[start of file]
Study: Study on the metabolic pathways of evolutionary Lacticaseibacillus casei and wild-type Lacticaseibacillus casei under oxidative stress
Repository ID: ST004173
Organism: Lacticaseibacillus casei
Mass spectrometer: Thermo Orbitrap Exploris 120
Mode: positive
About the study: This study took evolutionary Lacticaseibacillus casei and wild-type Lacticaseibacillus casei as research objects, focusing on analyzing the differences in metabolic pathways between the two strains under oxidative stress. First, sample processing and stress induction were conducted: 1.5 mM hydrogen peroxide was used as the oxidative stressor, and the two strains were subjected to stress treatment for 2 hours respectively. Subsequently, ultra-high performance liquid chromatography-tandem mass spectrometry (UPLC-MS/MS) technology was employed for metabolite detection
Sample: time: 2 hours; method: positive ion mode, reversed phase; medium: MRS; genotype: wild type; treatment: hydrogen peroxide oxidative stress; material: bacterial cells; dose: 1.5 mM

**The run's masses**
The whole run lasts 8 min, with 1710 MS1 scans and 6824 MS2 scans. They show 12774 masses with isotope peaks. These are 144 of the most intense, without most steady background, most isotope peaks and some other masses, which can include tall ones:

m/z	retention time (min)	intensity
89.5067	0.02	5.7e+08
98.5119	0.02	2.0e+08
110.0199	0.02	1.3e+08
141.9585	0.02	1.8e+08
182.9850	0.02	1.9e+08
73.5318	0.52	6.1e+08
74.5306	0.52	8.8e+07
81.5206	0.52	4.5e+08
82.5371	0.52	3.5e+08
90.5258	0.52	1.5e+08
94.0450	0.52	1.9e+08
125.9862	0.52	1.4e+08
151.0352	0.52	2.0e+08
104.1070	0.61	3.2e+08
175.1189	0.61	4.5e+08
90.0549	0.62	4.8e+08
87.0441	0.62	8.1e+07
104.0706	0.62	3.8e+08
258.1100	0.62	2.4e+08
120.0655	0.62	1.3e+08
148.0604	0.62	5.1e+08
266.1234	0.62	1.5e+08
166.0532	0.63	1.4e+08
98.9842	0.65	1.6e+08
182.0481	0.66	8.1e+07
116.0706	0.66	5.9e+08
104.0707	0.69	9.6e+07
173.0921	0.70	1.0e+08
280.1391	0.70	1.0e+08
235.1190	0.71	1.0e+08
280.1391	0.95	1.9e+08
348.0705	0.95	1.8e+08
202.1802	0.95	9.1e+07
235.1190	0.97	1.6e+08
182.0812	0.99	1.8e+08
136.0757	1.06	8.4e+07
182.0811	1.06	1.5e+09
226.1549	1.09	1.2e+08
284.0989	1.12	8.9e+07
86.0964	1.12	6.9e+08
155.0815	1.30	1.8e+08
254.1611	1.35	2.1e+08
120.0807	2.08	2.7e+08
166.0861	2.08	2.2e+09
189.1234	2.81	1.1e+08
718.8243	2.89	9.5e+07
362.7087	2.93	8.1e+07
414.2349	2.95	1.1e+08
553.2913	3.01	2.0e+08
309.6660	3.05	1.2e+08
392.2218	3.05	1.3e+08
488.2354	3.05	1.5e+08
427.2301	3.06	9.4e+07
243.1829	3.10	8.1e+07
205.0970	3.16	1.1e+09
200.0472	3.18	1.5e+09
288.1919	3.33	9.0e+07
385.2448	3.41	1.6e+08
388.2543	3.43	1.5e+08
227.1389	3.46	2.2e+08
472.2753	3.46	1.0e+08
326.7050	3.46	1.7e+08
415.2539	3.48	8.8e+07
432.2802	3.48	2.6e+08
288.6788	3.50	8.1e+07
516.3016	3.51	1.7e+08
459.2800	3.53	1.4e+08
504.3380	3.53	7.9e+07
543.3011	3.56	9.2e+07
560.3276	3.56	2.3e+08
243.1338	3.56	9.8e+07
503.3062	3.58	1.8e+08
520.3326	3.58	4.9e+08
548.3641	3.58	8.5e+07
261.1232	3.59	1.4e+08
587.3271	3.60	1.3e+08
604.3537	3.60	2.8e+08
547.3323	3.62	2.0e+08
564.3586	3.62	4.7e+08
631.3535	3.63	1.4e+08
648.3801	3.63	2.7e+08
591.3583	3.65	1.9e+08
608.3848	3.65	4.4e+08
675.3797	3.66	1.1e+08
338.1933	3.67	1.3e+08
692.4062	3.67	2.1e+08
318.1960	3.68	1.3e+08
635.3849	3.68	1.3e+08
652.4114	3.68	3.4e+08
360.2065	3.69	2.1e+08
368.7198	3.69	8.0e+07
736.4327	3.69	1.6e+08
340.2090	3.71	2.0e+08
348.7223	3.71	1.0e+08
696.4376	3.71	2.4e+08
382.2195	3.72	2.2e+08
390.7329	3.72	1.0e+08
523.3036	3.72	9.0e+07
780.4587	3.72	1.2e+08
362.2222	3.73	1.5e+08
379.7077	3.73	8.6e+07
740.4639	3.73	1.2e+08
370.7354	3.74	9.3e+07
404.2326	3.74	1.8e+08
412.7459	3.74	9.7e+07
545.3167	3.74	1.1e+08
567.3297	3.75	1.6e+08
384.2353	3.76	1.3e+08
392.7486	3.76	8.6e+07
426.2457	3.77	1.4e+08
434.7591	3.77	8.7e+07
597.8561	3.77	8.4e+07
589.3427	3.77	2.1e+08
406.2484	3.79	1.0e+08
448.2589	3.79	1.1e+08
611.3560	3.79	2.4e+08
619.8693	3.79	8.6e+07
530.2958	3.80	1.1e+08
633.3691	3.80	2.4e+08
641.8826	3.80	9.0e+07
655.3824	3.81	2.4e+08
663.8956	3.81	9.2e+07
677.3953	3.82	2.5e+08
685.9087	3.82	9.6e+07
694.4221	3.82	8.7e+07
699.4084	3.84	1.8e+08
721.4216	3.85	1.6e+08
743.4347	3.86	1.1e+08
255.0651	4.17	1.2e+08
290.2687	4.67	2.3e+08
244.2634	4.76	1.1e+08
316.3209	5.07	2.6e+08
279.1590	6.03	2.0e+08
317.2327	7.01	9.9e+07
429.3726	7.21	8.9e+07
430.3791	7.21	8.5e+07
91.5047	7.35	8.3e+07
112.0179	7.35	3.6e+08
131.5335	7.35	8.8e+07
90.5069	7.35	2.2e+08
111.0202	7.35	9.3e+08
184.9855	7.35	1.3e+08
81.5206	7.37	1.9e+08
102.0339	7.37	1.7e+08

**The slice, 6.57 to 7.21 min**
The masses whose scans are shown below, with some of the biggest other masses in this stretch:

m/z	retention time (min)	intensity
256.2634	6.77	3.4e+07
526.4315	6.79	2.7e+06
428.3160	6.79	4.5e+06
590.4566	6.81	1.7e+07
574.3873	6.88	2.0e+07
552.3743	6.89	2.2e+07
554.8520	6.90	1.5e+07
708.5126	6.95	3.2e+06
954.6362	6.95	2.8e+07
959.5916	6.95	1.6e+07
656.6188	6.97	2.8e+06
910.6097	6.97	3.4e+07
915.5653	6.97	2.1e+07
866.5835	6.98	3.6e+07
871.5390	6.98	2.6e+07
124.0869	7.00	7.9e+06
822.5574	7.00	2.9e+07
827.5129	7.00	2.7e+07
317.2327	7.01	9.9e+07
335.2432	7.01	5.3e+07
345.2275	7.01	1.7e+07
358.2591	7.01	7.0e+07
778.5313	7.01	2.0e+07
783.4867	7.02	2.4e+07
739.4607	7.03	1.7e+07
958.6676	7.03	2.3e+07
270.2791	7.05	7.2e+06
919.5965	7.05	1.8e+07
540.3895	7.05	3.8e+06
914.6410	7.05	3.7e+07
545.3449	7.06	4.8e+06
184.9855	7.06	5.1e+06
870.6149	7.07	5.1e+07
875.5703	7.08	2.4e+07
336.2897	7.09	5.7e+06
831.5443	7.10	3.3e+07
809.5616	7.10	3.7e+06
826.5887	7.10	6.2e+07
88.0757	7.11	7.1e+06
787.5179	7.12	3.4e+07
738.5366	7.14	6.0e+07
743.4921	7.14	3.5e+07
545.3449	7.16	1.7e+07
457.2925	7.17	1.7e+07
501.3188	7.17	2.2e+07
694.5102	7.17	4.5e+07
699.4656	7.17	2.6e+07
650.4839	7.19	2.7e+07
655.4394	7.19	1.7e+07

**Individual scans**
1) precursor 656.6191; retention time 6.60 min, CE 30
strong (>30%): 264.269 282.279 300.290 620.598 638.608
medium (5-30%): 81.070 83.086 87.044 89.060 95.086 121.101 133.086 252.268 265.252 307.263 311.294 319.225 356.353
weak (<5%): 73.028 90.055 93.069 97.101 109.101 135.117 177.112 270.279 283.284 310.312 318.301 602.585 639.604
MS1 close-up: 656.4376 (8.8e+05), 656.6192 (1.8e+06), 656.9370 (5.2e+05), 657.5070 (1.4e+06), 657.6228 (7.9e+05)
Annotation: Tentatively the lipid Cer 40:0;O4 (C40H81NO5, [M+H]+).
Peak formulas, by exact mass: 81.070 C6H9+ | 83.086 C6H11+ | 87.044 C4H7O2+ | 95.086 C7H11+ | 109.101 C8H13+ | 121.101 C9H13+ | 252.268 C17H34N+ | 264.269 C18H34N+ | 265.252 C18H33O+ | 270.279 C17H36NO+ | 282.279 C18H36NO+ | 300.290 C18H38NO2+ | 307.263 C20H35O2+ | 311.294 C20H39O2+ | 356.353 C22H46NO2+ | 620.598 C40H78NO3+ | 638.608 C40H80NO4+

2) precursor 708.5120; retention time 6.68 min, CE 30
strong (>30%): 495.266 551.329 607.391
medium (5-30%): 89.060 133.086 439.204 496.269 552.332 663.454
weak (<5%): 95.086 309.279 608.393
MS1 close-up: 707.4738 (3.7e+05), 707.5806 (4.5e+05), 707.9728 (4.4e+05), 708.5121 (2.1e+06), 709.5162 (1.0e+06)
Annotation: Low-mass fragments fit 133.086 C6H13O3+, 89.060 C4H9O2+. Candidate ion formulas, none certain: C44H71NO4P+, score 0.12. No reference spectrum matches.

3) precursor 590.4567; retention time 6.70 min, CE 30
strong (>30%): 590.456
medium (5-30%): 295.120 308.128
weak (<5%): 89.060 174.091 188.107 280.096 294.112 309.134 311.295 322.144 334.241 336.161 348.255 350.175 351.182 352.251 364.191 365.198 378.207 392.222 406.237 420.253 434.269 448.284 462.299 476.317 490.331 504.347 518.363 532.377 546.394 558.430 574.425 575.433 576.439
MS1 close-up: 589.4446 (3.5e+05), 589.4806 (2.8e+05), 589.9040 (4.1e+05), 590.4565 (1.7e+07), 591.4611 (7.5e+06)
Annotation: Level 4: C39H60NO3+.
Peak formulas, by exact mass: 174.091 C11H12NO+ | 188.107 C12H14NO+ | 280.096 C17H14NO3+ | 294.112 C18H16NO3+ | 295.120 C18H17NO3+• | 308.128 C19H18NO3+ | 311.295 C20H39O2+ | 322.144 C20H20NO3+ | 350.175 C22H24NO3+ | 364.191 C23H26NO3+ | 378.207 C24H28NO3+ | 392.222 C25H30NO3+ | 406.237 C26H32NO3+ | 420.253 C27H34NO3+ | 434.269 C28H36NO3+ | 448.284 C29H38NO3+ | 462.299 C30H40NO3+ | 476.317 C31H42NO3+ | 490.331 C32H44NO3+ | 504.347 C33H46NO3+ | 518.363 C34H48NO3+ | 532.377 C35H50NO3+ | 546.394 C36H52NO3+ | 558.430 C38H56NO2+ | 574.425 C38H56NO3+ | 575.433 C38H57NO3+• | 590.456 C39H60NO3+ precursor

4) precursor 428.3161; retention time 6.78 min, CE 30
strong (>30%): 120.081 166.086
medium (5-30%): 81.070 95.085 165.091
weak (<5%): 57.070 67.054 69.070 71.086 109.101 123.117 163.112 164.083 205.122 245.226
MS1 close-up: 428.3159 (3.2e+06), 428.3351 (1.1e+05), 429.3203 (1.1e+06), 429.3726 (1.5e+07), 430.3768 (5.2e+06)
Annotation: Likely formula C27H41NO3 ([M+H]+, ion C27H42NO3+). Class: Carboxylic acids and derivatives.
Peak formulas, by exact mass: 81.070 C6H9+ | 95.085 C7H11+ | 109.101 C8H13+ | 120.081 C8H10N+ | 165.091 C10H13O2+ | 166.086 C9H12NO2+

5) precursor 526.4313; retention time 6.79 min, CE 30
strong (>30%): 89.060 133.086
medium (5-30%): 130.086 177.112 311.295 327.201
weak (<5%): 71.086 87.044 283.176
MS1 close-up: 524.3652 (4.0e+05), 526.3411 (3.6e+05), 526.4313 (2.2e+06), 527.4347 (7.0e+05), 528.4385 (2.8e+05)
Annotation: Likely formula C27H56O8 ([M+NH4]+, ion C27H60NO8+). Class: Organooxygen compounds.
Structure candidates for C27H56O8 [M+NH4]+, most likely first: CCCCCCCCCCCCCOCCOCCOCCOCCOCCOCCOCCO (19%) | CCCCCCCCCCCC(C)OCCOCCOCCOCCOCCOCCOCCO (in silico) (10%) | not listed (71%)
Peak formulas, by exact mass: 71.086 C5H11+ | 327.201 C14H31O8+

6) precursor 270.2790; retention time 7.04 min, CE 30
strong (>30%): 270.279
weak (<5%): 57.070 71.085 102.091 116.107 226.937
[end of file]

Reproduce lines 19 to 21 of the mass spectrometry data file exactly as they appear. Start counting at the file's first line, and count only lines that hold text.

82.5371	0.52	3.5e+08
90.5258	0.52	1.5e+08
94.0450	0.52	1.9e+08